She has a bruise on her ribs.  She doesn't want to see a doctor, and this time I think I agree with her.  Hopefully it's not the case, but even if her rib was cracked or broken, there's not much they can do, and going through a trip to the hospital and having an x-ray would be so hard on her.  She said it doesn't hurt to breathe, but it does hurt.

She told me not to worry about her.  But there is so much to worry about: what if she does have a broken rib, what if more damage is done, what if it gets worse, what if she's in too much pain, what if she tries to do too much without asking for help and it won't heal.  I didn't say any of that, I just made her promise to be still and ask for help to get dressed/undressed/etc.  I wish I could be with her to help her myself.

Sometimes I just feel so selfish, living where I want to live instead of being there where she needs me.  Sometimes it feels so awful to think that she is paying strangers to take care of her.

I hope she sleeps better tonight.


Tuesday, October 8, 2013

Just Me And My Baby

We went to New Orleans, and now we are back.

We decided the easiest thing to do would be to take the weekend to get ready, go on Monday morning, come back on Friday afternoon, and then have another weekend to recover.  I kind of admire people who just come to work with their suitcase in the trunk, go directly from the office to the airport, then come back from the airport to the office.  That's commitment to maximizing their travel time.  I once had a co-worker who did that, seemingly thoughtlessly, as though to do it any other way would waste time and be wrong.  Although she came back with a cold or a sinus infection or the flu almost every single time.

I'm feeling kind of low right now, which is probably a combination of post-vacation letdown, allergies making me tired, and the ugly gray weather. 

We had a great time in New Orleans, despite the rain there.  I agonized over whether to take my Nikon DSLR, trying to balance my desire to take photos with my desire not to carry around a heavy camera, but in the end I took it.  The rain kept me from using it much, I was only able to take it out for a half of one day.  I did also take a few hundred pics with my iPhone.  I'm still sorting through them all and will post some soon.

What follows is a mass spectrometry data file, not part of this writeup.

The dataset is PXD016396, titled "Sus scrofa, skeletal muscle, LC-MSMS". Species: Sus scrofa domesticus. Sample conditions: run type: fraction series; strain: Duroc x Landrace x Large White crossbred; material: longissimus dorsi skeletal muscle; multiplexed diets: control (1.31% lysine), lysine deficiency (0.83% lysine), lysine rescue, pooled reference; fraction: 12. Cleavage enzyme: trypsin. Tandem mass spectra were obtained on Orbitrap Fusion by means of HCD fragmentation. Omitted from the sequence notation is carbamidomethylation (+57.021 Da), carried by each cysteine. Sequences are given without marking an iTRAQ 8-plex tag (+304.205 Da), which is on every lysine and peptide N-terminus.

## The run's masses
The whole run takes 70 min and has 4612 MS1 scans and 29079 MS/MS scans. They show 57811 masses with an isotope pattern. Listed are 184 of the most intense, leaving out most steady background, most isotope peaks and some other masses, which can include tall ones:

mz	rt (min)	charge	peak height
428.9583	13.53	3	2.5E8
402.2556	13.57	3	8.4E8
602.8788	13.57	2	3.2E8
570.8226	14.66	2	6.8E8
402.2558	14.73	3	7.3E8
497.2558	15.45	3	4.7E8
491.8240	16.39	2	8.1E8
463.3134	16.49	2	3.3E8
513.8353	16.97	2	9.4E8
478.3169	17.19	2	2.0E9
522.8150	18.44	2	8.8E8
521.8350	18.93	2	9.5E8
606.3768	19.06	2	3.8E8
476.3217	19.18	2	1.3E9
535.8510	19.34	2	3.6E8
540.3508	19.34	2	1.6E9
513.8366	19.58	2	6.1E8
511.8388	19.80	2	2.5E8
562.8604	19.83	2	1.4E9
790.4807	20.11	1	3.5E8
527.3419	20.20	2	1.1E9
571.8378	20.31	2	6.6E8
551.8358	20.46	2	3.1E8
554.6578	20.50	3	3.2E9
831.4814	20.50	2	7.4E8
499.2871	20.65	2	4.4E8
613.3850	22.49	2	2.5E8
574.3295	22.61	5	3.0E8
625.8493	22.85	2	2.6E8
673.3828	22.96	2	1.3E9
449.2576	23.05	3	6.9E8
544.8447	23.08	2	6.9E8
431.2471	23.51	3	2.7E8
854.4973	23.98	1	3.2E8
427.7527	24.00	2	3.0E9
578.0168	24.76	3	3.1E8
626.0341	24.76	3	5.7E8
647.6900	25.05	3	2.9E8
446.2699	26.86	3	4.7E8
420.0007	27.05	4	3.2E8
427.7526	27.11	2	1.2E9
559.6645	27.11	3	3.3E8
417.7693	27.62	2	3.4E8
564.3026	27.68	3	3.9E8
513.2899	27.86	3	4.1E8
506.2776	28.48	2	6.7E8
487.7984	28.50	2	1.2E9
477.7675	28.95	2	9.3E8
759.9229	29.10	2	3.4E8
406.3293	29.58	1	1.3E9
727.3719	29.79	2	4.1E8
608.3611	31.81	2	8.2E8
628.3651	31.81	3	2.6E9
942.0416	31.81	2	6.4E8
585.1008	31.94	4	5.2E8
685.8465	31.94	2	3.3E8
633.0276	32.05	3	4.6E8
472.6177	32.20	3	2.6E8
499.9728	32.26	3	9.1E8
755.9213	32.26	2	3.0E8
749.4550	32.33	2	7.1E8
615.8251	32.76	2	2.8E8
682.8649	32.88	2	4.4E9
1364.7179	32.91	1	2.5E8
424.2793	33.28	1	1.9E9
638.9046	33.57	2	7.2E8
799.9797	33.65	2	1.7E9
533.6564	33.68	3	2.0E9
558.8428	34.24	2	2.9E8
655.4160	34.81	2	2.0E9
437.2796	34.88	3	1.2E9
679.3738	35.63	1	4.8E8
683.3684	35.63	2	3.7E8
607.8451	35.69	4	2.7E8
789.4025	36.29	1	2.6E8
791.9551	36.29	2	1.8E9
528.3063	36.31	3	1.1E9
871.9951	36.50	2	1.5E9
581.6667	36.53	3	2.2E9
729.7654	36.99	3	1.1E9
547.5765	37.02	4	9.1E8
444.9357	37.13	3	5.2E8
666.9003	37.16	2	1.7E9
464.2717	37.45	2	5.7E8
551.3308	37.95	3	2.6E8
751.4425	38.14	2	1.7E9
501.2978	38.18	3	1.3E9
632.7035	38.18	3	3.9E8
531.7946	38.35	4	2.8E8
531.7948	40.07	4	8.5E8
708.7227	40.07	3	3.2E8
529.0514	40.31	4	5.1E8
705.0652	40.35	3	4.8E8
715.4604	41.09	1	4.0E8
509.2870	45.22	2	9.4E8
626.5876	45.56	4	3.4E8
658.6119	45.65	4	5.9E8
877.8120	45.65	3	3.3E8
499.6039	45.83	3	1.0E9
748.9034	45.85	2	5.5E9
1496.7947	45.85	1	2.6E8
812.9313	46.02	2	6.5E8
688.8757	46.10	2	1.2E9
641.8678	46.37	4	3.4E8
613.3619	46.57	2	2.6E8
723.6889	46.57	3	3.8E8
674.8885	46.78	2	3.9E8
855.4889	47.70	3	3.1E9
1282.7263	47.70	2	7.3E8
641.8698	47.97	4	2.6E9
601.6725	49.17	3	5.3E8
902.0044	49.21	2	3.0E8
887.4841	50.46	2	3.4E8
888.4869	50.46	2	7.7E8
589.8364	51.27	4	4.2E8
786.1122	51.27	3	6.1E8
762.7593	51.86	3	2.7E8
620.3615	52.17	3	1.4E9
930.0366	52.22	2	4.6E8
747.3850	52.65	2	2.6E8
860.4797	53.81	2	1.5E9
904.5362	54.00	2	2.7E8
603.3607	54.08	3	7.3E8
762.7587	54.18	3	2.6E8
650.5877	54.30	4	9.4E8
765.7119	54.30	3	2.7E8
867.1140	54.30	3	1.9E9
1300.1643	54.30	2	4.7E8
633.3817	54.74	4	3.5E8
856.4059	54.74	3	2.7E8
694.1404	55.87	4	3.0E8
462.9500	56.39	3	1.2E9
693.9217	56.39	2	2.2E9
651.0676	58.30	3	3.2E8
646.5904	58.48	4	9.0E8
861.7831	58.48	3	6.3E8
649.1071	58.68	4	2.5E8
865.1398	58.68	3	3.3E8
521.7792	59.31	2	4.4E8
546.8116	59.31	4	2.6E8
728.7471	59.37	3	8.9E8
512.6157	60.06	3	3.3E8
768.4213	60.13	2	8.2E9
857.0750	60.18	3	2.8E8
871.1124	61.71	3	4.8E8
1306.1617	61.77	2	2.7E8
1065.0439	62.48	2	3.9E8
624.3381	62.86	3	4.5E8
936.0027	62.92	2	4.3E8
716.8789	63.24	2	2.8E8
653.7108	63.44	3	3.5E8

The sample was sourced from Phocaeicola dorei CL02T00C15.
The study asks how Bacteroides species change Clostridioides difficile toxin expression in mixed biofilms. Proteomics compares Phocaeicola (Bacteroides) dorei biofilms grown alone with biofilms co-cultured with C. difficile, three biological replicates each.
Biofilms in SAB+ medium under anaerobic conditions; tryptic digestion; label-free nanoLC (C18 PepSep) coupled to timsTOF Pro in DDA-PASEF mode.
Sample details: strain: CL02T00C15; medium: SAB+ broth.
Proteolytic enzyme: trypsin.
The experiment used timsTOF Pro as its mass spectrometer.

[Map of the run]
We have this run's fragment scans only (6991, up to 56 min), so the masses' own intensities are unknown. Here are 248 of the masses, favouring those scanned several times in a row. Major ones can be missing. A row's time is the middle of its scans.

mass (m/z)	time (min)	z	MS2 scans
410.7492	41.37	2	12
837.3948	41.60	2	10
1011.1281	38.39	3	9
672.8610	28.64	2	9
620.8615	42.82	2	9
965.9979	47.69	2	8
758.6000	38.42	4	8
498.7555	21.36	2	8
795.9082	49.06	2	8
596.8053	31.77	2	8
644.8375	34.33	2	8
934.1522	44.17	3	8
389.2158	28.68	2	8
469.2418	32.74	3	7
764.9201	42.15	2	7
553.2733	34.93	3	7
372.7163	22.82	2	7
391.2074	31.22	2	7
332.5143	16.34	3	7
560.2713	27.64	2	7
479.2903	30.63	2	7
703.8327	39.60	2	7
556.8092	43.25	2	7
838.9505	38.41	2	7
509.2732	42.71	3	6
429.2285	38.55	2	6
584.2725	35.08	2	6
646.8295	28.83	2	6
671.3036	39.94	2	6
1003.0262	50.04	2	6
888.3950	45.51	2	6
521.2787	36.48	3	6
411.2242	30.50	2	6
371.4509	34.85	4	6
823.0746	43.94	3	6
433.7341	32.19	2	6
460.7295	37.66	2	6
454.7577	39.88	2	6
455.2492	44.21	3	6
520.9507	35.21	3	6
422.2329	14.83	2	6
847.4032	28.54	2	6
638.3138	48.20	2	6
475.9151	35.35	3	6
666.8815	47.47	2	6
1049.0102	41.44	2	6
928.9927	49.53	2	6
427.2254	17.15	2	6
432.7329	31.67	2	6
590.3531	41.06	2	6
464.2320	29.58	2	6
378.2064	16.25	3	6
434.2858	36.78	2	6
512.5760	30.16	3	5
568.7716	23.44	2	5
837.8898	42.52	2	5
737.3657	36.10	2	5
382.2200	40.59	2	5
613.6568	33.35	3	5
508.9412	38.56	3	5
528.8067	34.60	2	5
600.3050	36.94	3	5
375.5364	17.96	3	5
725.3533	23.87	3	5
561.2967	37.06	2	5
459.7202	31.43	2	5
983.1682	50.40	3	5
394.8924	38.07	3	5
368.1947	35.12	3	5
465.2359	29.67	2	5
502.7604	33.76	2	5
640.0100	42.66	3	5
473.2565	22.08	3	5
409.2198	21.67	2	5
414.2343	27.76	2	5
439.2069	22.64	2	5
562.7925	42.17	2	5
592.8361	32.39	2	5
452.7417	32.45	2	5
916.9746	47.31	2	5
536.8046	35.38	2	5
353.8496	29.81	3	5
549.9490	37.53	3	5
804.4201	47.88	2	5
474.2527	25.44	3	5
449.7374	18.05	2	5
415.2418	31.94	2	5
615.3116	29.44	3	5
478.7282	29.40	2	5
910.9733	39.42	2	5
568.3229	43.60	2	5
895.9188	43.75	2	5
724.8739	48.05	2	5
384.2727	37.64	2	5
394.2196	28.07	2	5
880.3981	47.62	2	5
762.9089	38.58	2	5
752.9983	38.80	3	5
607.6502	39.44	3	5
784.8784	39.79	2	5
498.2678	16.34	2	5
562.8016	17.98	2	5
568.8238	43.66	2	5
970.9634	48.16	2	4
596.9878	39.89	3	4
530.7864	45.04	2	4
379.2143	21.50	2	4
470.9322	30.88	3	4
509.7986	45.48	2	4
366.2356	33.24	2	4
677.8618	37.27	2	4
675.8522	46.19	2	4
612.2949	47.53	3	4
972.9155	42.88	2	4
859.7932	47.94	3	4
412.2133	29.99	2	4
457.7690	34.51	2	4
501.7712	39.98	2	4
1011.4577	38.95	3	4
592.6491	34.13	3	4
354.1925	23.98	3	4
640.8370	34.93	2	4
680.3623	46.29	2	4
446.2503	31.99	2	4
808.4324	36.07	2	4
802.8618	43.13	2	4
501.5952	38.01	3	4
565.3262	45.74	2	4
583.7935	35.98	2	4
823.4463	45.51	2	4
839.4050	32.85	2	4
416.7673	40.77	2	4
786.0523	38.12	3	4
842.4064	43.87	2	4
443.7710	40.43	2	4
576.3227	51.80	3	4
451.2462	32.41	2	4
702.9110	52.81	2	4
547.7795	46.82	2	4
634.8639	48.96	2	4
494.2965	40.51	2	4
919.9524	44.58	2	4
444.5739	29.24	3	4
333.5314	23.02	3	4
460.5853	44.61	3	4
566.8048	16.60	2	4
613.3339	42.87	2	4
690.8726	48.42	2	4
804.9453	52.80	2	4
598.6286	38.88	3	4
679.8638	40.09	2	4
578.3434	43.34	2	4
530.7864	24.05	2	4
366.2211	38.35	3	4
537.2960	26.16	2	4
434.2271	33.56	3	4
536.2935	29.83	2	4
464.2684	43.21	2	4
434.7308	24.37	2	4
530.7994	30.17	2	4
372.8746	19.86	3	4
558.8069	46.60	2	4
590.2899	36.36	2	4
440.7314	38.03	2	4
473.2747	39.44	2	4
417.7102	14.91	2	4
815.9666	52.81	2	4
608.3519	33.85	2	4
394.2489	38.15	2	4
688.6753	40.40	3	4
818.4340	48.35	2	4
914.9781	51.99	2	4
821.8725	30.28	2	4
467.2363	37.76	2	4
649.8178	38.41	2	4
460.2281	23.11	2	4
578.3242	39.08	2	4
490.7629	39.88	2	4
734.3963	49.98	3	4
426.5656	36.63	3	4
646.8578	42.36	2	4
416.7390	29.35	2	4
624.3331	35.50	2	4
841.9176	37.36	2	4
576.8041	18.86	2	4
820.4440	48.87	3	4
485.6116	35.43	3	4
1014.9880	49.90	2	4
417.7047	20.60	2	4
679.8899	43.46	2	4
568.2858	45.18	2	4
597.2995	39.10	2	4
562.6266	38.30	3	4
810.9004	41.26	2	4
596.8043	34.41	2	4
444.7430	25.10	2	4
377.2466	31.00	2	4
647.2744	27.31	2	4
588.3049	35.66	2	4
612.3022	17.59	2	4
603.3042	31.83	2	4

Our main goals for experiencing New Orleans were to eat great local food, go to bookstores and art galleries, and hear live music.  We definitely accomplished that.  We also wanted to get away, which we rarely do; away from work and responsibilities and normal everyday life.  Staycations are nice, but it's kind of a gyp when I am on "vacation" and yet still need to wash dishes and do laundry.

Culinary highlights were crawfish beignets and an alligator sausage po boy on Leidenheimer bread at the Market Café with a live band playing, a half muffaletta from Central Grocery which we shared at a table in a courtyard near the French Market area, jambalaya at Napoleon House, gumbo and boudin balls at a French Quarter restaurant called New Orleans Hamburger and Seafood Co. (our dinner was highlighted by a parade, we were eating upstairs when we heard the drums and we ran outside onto the balcony to watch it go by and they threw candy up to us).